When children have colds, parents may want to hold off on using cough and cold medicine, the U.S. Food and Drug Administration suggests.
Most children get better on their own, and cough or cold medicines won’t change the natural course of a cold or make it go away faster.
Also, some cough and cold medicines can have serious side effects, such as slowed breathing, which can be life-threatening, especially in infants and young children, the FDA warns.
The agency doesn’t recommend over-the-counter (OTC) medicines for cough and cold symptoms in children younger than 2, and the products’ labels advise against giving them to children younger than 4.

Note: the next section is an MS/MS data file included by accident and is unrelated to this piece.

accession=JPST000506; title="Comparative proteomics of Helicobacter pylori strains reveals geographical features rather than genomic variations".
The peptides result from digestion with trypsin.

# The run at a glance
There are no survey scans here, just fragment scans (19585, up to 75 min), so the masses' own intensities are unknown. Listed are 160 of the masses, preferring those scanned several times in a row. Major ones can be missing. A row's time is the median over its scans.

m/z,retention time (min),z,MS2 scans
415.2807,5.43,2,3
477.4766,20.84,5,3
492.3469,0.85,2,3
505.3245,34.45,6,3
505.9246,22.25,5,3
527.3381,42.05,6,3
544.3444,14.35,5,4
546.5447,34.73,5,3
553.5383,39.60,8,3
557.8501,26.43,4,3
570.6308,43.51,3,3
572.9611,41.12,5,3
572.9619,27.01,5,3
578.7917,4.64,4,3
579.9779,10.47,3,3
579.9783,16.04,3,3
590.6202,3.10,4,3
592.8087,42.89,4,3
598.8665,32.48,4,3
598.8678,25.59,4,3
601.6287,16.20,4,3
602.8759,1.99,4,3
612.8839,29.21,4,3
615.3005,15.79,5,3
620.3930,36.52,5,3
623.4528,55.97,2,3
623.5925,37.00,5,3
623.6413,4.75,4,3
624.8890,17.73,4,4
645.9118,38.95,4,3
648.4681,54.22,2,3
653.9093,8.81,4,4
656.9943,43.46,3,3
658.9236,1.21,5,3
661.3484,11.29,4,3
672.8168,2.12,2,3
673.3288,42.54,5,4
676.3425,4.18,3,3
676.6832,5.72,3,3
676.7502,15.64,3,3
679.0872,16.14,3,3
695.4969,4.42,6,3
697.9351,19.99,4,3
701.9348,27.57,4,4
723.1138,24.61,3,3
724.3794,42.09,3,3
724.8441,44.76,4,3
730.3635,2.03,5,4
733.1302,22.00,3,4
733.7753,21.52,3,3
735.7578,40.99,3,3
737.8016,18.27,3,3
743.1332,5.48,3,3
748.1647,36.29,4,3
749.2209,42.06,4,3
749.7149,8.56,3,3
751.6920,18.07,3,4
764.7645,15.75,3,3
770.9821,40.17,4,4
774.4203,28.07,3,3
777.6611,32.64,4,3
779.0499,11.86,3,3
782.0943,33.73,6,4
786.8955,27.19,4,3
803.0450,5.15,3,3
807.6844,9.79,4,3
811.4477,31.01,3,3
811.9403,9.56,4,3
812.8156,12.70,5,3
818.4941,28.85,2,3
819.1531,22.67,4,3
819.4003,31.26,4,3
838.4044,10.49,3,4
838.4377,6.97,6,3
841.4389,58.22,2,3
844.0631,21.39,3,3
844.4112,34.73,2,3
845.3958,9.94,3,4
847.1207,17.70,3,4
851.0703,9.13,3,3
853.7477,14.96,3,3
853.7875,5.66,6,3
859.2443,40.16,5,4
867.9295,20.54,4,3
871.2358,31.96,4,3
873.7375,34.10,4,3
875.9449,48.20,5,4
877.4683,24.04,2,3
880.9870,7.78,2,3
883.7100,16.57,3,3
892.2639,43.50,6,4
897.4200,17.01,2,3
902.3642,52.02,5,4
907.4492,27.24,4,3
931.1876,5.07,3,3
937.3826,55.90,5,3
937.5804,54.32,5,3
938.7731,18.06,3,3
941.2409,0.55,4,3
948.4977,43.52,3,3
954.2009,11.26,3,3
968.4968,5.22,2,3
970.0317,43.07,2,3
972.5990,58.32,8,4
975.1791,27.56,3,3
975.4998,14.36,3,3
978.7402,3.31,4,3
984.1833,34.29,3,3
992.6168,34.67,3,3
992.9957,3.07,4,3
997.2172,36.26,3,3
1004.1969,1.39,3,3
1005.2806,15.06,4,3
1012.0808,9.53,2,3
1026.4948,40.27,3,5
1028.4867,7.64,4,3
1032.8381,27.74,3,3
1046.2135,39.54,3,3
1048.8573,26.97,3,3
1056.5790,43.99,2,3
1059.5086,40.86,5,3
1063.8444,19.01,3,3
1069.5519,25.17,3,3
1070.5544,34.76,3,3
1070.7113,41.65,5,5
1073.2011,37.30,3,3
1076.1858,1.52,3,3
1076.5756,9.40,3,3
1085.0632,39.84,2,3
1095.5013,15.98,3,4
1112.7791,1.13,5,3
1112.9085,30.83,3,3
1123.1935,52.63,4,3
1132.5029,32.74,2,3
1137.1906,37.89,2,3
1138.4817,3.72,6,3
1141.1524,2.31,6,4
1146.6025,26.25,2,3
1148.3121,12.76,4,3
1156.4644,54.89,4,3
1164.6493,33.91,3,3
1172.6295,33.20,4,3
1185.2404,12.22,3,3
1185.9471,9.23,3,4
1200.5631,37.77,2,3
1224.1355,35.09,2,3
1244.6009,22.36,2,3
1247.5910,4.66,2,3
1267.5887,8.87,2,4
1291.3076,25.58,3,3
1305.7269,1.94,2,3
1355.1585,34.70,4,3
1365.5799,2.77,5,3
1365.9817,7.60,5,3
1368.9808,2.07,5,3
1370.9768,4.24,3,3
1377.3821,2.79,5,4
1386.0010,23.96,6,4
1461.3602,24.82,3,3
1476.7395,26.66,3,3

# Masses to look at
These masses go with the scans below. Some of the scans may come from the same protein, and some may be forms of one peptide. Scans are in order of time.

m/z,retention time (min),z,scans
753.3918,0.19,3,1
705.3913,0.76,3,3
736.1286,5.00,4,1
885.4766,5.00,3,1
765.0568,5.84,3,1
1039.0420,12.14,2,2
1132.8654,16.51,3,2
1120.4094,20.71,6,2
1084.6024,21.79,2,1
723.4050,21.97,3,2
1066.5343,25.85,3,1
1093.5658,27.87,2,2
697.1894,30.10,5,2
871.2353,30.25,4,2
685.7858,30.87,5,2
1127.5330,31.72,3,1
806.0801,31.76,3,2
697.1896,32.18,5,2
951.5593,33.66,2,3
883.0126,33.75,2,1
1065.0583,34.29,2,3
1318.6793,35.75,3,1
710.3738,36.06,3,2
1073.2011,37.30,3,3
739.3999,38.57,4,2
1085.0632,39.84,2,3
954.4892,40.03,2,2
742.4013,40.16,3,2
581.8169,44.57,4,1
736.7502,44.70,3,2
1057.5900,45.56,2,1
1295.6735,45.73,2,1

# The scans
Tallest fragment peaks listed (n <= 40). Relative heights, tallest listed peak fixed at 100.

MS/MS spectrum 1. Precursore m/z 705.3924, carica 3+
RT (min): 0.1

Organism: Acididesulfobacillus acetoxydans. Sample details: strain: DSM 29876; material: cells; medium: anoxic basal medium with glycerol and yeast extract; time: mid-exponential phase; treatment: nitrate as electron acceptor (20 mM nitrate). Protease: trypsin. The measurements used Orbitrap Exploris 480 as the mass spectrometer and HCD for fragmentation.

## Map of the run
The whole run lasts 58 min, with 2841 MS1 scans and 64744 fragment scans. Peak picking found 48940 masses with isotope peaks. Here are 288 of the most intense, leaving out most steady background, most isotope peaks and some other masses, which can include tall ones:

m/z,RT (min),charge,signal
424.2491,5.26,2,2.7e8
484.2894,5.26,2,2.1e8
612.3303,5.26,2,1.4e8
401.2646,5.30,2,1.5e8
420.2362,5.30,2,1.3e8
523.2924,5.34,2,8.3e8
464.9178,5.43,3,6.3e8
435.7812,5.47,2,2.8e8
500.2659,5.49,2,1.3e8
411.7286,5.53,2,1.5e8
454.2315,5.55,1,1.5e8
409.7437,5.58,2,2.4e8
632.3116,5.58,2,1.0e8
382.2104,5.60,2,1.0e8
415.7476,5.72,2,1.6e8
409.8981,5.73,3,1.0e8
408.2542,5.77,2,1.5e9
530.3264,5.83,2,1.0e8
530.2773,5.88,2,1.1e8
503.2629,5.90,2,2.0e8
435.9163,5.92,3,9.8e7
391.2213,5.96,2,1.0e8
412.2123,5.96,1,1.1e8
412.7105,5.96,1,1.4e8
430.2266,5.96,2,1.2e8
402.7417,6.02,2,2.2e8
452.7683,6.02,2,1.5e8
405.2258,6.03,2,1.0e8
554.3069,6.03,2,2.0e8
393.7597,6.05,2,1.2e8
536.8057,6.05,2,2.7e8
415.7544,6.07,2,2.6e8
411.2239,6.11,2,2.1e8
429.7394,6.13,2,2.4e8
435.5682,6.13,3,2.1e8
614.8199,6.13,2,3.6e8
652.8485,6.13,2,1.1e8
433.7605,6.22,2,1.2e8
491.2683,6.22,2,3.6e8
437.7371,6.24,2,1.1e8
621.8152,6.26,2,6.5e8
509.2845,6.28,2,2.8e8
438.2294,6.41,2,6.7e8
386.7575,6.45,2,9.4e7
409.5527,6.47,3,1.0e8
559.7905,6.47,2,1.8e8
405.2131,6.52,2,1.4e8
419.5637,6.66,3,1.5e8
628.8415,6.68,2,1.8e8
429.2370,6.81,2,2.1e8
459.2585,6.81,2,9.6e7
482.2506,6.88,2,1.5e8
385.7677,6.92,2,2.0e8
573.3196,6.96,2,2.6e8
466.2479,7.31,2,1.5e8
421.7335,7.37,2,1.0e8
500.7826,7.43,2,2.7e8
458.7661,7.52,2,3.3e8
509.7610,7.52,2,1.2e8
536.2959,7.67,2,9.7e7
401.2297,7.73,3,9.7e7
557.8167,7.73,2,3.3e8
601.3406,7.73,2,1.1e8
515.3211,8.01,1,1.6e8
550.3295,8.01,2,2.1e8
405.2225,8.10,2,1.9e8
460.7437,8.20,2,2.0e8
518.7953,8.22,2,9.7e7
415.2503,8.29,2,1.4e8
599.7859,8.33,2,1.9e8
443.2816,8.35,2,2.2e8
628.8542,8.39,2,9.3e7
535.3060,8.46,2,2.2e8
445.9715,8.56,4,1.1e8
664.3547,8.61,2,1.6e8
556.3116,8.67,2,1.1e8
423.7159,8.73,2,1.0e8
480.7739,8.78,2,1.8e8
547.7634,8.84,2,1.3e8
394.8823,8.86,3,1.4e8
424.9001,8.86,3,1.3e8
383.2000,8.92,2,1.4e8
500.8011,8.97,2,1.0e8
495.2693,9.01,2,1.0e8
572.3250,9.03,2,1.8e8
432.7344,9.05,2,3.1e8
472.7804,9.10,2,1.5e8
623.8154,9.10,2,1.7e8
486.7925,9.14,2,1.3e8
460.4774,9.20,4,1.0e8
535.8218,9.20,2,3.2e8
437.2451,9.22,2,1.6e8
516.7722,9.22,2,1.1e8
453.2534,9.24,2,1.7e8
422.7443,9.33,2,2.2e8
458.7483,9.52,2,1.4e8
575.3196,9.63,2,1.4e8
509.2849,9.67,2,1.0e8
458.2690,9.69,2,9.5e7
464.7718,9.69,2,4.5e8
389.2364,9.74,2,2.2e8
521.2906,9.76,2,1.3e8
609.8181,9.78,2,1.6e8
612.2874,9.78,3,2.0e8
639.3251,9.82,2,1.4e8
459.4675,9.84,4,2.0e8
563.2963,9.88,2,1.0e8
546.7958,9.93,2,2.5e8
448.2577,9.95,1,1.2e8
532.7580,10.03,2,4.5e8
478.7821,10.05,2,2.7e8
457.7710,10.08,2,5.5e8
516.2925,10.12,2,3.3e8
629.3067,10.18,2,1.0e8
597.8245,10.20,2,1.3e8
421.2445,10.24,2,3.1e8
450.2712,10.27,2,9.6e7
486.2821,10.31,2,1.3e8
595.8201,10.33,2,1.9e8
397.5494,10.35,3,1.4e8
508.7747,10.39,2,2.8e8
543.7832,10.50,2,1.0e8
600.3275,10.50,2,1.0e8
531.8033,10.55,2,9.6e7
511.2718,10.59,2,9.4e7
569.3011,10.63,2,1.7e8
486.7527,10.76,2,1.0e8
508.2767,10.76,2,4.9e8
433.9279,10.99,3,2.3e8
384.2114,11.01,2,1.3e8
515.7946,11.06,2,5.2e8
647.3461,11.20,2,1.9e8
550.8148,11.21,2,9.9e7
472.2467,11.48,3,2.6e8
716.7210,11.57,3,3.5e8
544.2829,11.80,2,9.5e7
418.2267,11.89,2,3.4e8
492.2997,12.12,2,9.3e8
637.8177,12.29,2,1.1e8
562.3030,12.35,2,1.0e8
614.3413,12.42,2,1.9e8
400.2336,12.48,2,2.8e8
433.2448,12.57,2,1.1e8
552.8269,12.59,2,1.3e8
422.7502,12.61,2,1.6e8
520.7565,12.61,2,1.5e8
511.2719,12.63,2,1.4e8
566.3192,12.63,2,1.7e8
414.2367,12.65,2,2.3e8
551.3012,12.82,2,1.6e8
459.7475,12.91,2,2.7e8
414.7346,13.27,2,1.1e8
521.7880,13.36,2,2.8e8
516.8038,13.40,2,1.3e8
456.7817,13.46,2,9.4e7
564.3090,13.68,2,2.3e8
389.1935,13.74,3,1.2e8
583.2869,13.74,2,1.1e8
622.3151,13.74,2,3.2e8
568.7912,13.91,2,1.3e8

How medicine can harm children
These products can harm children if they get more than the recommended dose, take the medicine too often, or take more than one product that contains the same drug. For example, taking both a pain reliever containing acetaminophen and cough and cold medicine containing acetaminophen.
Don’t give children medicines that are packaged and made for adults because adult medicines may overdose a child, the FDA says.
The FDA also notes that there are no approved homeopathic cough and cold medicines for children, even though they can be found online and in stores.
How to relieve cough and cold symptoms in children naturally
It is important to note that treatment may not always be necessary if your child doesn’t have a bothersome cough and isn’t feeling uncomfortable or having trouble sleeping. Fevers also help your child’s body fight infections. So they should only be